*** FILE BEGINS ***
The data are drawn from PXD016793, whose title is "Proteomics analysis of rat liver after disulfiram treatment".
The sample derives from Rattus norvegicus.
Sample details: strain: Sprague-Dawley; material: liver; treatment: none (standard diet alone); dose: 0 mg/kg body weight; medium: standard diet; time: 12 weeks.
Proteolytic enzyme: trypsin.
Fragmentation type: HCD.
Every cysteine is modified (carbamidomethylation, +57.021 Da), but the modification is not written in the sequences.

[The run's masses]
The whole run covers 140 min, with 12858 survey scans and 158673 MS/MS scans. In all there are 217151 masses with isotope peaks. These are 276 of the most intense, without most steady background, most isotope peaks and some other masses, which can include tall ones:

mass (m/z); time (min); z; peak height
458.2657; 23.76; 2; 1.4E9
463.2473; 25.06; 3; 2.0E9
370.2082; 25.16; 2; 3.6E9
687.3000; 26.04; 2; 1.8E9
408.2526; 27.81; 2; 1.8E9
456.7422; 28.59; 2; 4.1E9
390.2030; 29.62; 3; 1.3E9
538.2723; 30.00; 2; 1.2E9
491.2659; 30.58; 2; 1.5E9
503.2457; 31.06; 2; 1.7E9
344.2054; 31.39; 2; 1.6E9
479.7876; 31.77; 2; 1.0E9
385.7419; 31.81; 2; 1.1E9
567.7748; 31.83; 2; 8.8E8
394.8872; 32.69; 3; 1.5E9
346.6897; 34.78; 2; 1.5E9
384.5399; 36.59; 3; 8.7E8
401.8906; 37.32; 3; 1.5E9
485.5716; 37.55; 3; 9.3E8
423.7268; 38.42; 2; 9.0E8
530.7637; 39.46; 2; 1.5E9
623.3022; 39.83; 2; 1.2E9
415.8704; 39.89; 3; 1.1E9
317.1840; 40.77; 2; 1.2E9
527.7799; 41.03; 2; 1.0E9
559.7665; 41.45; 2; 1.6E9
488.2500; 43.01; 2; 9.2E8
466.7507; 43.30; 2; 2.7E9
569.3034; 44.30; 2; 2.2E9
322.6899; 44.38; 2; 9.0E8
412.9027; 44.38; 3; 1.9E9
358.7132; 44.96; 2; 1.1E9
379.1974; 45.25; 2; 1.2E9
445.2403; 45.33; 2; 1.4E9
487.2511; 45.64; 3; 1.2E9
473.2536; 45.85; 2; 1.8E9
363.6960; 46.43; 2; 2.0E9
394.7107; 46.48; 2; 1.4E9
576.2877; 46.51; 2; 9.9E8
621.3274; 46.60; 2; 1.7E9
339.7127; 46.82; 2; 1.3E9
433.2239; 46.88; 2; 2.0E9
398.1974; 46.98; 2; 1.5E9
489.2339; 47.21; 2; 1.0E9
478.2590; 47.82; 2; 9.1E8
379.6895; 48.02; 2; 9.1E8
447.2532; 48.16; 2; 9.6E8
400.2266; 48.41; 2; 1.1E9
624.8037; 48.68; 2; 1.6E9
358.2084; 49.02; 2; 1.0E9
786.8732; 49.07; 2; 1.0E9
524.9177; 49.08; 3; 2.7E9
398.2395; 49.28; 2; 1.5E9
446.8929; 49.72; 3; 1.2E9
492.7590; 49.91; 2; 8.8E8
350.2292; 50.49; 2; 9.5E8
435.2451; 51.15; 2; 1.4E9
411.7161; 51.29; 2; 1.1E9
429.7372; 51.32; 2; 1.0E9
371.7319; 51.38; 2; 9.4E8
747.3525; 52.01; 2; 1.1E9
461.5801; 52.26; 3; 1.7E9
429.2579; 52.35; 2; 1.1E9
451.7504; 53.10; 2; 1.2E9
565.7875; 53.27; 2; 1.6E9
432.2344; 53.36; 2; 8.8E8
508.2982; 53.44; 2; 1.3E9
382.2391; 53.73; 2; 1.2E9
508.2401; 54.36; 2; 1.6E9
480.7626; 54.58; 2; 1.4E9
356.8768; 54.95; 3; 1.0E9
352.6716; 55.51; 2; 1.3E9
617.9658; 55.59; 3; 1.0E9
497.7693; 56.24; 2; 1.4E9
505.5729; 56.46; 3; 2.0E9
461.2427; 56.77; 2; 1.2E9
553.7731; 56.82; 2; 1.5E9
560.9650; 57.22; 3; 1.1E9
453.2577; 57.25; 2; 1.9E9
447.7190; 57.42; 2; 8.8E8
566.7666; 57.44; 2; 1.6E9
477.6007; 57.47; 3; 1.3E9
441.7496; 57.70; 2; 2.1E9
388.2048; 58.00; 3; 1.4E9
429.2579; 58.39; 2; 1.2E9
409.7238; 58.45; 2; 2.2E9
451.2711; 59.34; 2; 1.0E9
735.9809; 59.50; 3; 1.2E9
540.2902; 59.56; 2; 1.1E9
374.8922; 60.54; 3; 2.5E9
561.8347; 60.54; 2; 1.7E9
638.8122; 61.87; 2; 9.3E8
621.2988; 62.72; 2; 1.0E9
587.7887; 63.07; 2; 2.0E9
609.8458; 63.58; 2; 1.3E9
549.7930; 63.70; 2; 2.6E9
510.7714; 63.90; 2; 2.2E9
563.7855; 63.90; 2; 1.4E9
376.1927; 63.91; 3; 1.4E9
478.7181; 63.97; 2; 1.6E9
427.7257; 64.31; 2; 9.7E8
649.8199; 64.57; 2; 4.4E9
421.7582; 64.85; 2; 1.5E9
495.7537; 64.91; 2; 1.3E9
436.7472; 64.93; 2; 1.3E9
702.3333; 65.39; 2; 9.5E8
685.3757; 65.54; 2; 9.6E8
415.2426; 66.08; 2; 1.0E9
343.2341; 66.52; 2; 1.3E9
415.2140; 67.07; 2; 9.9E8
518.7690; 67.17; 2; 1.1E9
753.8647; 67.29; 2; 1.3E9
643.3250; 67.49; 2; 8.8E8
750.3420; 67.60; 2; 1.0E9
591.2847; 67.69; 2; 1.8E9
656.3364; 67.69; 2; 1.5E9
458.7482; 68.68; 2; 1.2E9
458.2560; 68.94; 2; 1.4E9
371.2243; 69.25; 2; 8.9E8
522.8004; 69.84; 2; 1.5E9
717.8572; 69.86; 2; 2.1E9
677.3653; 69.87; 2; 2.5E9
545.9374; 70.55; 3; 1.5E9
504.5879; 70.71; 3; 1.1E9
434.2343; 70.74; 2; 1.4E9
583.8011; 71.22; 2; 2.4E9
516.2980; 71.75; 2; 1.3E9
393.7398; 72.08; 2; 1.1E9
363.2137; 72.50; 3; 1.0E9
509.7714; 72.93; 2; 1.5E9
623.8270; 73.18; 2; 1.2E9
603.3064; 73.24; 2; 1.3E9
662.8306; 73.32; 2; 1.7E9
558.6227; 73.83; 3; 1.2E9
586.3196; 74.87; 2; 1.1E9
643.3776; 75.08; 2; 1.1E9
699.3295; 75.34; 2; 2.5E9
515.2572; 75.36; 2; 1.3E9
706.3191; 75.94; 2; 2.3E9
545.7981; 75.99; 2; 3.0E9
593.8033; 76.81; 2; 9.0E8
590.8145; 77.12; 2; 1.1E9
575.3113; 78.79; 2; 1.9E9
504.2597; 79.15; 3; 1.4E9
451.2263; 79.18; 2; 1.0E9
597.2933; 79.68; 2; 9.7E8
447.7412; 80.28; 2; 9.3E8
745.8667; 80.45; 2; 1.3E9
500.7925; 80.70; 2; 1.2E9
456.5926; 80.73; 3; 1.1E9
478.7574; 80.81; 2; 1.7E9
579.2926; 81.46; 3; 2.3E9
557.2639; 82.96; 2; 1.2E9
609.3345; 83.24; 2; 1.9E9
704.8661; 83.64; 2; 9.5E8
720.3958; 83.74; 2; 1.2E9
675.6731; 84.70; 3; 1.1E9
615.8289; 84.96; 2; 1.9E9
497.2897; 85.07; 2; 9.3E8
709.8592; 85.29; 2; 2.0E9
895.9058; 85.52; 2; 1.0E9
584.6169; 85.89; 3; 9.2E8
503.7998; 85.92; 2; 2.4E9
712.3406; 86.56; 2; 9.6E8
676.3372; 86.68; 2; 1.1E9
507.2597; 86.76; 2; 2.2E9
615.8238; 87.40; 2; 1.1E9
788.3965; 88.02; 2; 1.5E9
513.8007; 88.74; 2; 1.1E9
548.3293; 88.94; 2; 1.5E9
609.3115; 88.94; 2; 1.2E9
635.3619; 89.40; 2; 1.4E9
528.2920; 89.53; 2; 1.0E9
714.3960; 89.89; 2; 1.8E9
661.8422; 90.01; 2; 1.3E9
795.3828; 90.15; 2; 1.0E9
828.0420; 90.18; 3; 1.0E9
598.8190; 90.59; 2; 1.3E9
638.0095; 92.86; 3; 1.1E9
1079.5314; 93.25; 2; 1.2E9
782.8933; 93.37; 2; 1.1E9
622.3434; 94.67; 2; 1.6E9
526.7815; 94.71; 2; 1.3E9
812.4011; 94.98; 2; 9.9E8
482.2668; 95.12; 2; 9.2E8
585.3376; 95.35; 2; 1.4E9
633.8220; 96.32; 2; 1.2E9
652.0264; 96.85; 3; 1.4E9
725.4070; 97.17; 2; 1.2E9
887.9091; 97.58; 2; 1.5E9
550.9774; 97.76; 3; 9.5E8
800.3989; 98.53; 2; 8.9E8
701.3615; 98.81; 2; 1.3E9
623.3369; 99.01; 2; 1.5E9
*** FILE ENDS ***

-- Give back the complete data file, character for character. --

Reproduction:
The data are drawn from PXD016793, whose title is "Proteomics analysis of rat liver after disulfiram treatment".
The sample derives from Rattus norvegicus.
Sample details: strain: Sprague-Dawley; material: liver; treatment: none (standard diet alone); dose: 0 mg/kg body weight; medium: standard diet; time: 12 weeks.
Proteolytic enzyme: trypsin.
Fragmentation type: HCD.
Every cysteine is modified (carbamidomethylation, +57.021 Da), but the modification is not written in the sequences.

[The run's masses]
The whole run covers 140 min, with 12858 survey scans and 158673 MS/MS scans. In all there are 217151 masses with isotope peaks. These are 276 of the most intense, without most steady background, most isotope peaks and some other masses, which can include tall ones:

mass (m/z); time (min); z; peak height
458.2657; 23.76; 2; 1.4E9
463.2473; 25.06; 3; 2.0E9
370.2082; 25.16; 2; 3.6E9
687.3000; 26.04; 2; 1.8E9
408.2526; 27.81; 2; 1.8E9
456.7422; 28.59; 2; 4.1E9
390.2030; 29.62; 3; 1.3E9
538.2723; 30.00; 2; 1.2E9
491.2659; 30.58; 2; 1.5E9
503.2457; 31.06; 2; 1.7E9
344.2054; 31.39; 2; 1.6E9
479.7876; 31.77; 2; 1.0E9
385.7419; 31.81; 2; 1.1E9
567.7748; 31.83; 2; 8.8E8
394.8872; 32.69; 3; 1.5E9
346.6897; 34.78; 2; 1.5E9
384.5399; 36.59; 3; 8.7E8
401.8906; 37.32; 3; 1.5E9
485.5716; 37.55; 3; 9.3E8
423.7268; 38.42; 2; 9.0E8
530.7637; 39.46; 2; 1.5E9
623.3022; 39.83; 2; 1.2E9
415.8704; 39.89; 3; 1.1E9
317.1840; 40.77; 2; 1.2E9
527.7799; 41.03; 2; 1.0E9
559.7665; 41.45; 2; 1.6E9
488.2500; 43.01; 2; 9.2E8
466.7507; 43.30; 2; 2.7E9
569.3034; 44.30; 2; 2.2E9
322.6899; 44.38; 2; 9.0E8
412.9027; 44.38; 3; 1.9E9
358.7132; 44.96; 2; 1.1E9
379.1974; 45.25; 2; 1.2E9
445.2403; 45.33; 2; 1.4E9
487.2511; 45.64; 3; 1.2E9
473.2536; 45.85; 2; 1.8E9
363.6960; 46.43; 2; 2.0E9
394.7107; 46.48; 2; 1.4E9
576.2877; 46.51; 2; 9.9E8
621.3274; 46.60; 2; 1.7E9
339.7127; 46.82; 2; 1.3E9
433.2239; 46.88; 2; 2.0E9
398.1974; 46.98; 2; 1.5E9
489.2339; 47.21; 2; 1.0E9
478.2590; 47.82; 2; 9.1E8
379.6895; 48.02; 2; 9.1E8
447.2532; 48.16; 2; 9.6E8
400.2266; 48.41; 2; 1.1E9
624.8037; 48.68; 2; 1.6E9
358.2084; 49.02; 2; 1.0E9
786.8732; 49.07; 2; 1.0E9
524.9177; 49.08; 3; 2.7E9
398.2395; 49.28; 2; 1.5E9
446.8929; 49.72; 3; 1.2E9
492.7590; 49.91; 2; 8.8E8
350.2292; 50.49; 2; 9.5E8
435.2451; 51.15; 2; 1.4E9
411.7161; 51.29; 2; 1.1E9
429.7372; 51.32; 2; 1.0E9
371.7319; 51.38; 2; 9.4E8
747.3525; 52.01; 2; 1.1E9
461.5801; 52.26; 3; 1.7E9
429.2579; 52.35; 2; 1.1E9
451.7504; 53.10; 2; 1.2E9
565.7875; 53.27; 2; 1.6E9
432.2344; 53.36; 2; 8.8E8
508.2982; 53.44; 2; 1.3E9
382.2391; 53.73; 2; 1.2E9
508.2401; 54.36; 2; 1.6E9
480.7626; 54.58; 2; 1.4E9
356.8768; 54.95; 3; 1.0E9
352.6716; 55.51; 2; 1.3E9
617.9658; 55.59; 3; 1.0E9
497.7693; 56.24; 2; 1.4E9
505.5729; 56.46; 3; 2.0E9
461.2427; 56.77; 2; 1.2E9
553.7731; 56.82; 2; 1.5E9
560.9650; 57.22; 3; 1.1E9
453.2577; 57.25; 2; 1.9E9
447.7190; 57.42; 2; 8.8E8
566.7666; 57.44; 2; 1.6E9
477.6007; 57.47; 3; 1.3E9
441.7496; 57.70; 2; 2.1E9
388.2048; 58.00; 3; 1.4E9
429.2579; 58.39; 2; 1.2E9
409.7238; 58.45; 2; 2.2E9
451.2711; 59.34; 2; 1.0E9
735.9809; 59.50; 3; 1.2E9
540.2902; 59.56; 2; 1.1E9
374.8922; 60.54; 3; 2.5E9
561.8347; 60.54; 2; 1.7E9
638.8122; 61.87; 2; 9.3E8
621.2988; 62.72; 2; 1.0E9
587.7887; 63.07; 2; 2.0E9
609.8458; 63.58; 2; 1.3E9
549.7930; 63.70; 2; 2.6E9
510.7714; 63.90; 2; 2.2E9
563.7855; 63.90; 2; 1.4E9
376.1927; 63.91; 3; 1.4E9
478.7181; 63.97; 2; 1.6E9
427.7257; 64.31; 2; 9.7E8
649.8199; 64.57; 2; 4.4E9
421.7582; 64.85; 2; 1.5E9
495.7537; 64.91; 2; 1.3E9
436.7472; 64.93; 2; 1.3E9
702.3333; 65.39; 2; 9.5E8
685.3757; 65.54; 2; 9.6E8
415.2426; 66.08; 2; 1.0E9
343.2341; 66.52; 2; 1.3E9
415.2140; 67.07; 2; 9.9E8
518.7690; 67.17; 2; 1.1E9
753.8647; 67.29; 2; 1.3E9
643.3250; 67.49; 2; 8.8E8
750.3420; 67.60; 2; 1.0E9
591.2847; 67.69; 2; 1.8E9
656.3364; 67.69; 2; 1.5E9
458.7482; 68.68; 2; 1.2E9
458.2560; 68.94; 2; 1.4E9
371.2243; 69.25; 2; 8.9E8
522.8004; 69.84; 2; 1.5E9
717.8572; 69.86; 2; 2.1E9
677.3653; 69.87; 2; 2.5E9
545.9374; 70.55; 3; 1.5E9
504.5879; 70.71; 3; 1.1E9
434.2343; 70.74; 2; 1.4E9
583.8011; 71.22; 2; 2.4E9
516.2980; 71.75; 2; 1.3E9
393.7398; 72.08; 2; 1.1E9
363.2137; 72.50; 3; 1.0E9
509.7714; 72.93; 2; 1.5E9
623.8270; 73.18; 2; 1.2E9
603.3064; 73.24; 2; 1.3E9
662.8306; 73.32; 2; 1.7E9
558.6227; 73.83; 3; 1.2E9
586.3196; 74.87; 2; 1.1E9
643.3776; 75.08; 2; 1.1E9
699.3295; 75.34; 2; 2.5E9
515.2572; 75.36; 2; 1.3E9
706.3191; 75.94; 2; 2.3E9
545.7981; 75.99; 2; 3.0E9
593.8033; 76.81; 2; 9.0E8
590.8145; 77.12; 2; 1.1E9
575.3113; 78.79; 2; 1.9E9
504.2597; 79.15; 3; 1.4E9
451.2263; 79.18; 2; 1.0E9
597.2933; 79.68; 2; 9.7E8
447.7412; 80.28; 2; 9.3E8
745.8667; 80.45; 2; 1.3E9
500.7925; 80.70; 2; 1.2E9
456.5926; 80.73; 3; 1.1E9
478.7574; 80.81; 2; 1.7E9
579.2926; 81.46; 3; 2.3E9
557.2639; 82.96; 2; 1.2E9
609.3345; 83.24; 2; 1.9E9
704.8661; 83.64; 2; 9.5E8
720.3958; 83.74; 2; 1.2E9
675.6731; 84.70; 3; 1.1E9
615.8289; 84.96; 2; 1.9E9
497.2897; 85.07; 2; 9.3E8
709.8592; 85.29; 2; 2.0E9
895.9058; 85.52; 2; 1.0E9
584.6169; 85.89; 3; 9.2E8
503.7998; 85.92; 2; 2.4E9
712.3406; 86.56; 2; 9.6E8
676.3372; 86.68; 2; 1.1E9
507.2597; 86.76; 2; 2.2E9
615.8238; 87.40; 2; 1.1E9
788.3965; 88.02; 2; 1.5E9
513.8007; 88.74; 2; 1.1E9
548.3293; 88.94; 2; 1.5E9
609.3115; 88.94; 2; 1.2E9
635.3619; 89.40; 2; 1.4E9
528.2920; 89.53; 2; 1.0E9
714.3960; 89.89; 2; 1.8E9
661.8422; 90.01; 2; 1.3E9
795.3828; 90.15; 2; 1.0E9
828.0420; 90.18; 3; 1.0E9
598.8190; 90.59; 2; 1.3E9
638.0095; 92.86; 3; 1.1E9
1079.5314; 93.25; 2; 1.2E9
782.8933; 93.37; 2; 1.1E9
622.3434; 94.67; 2; 1.6E9
526.7815; 94.71; 2; 1.3E9
812.4011; 94.98; 2; 9.9E8
482.2668; 95.12; 2; 9.2E8
585.3376; 95.35; 2; 1.4E9
633.8220; 96.32; 2; 1.2E9
652.0264; 96.85; 3; 1.4E9
725.4070; 97.17; 2; 1.2E9
887.9091; 97.58; 2; 1.5E9
550.9774; 97.76; 3; 9.5E8
800.3989; 98.53; 2; 8.9E8
701.3615; 98.81; 2; 1.3E9
623.3369; 99.01; 2; 1.5E9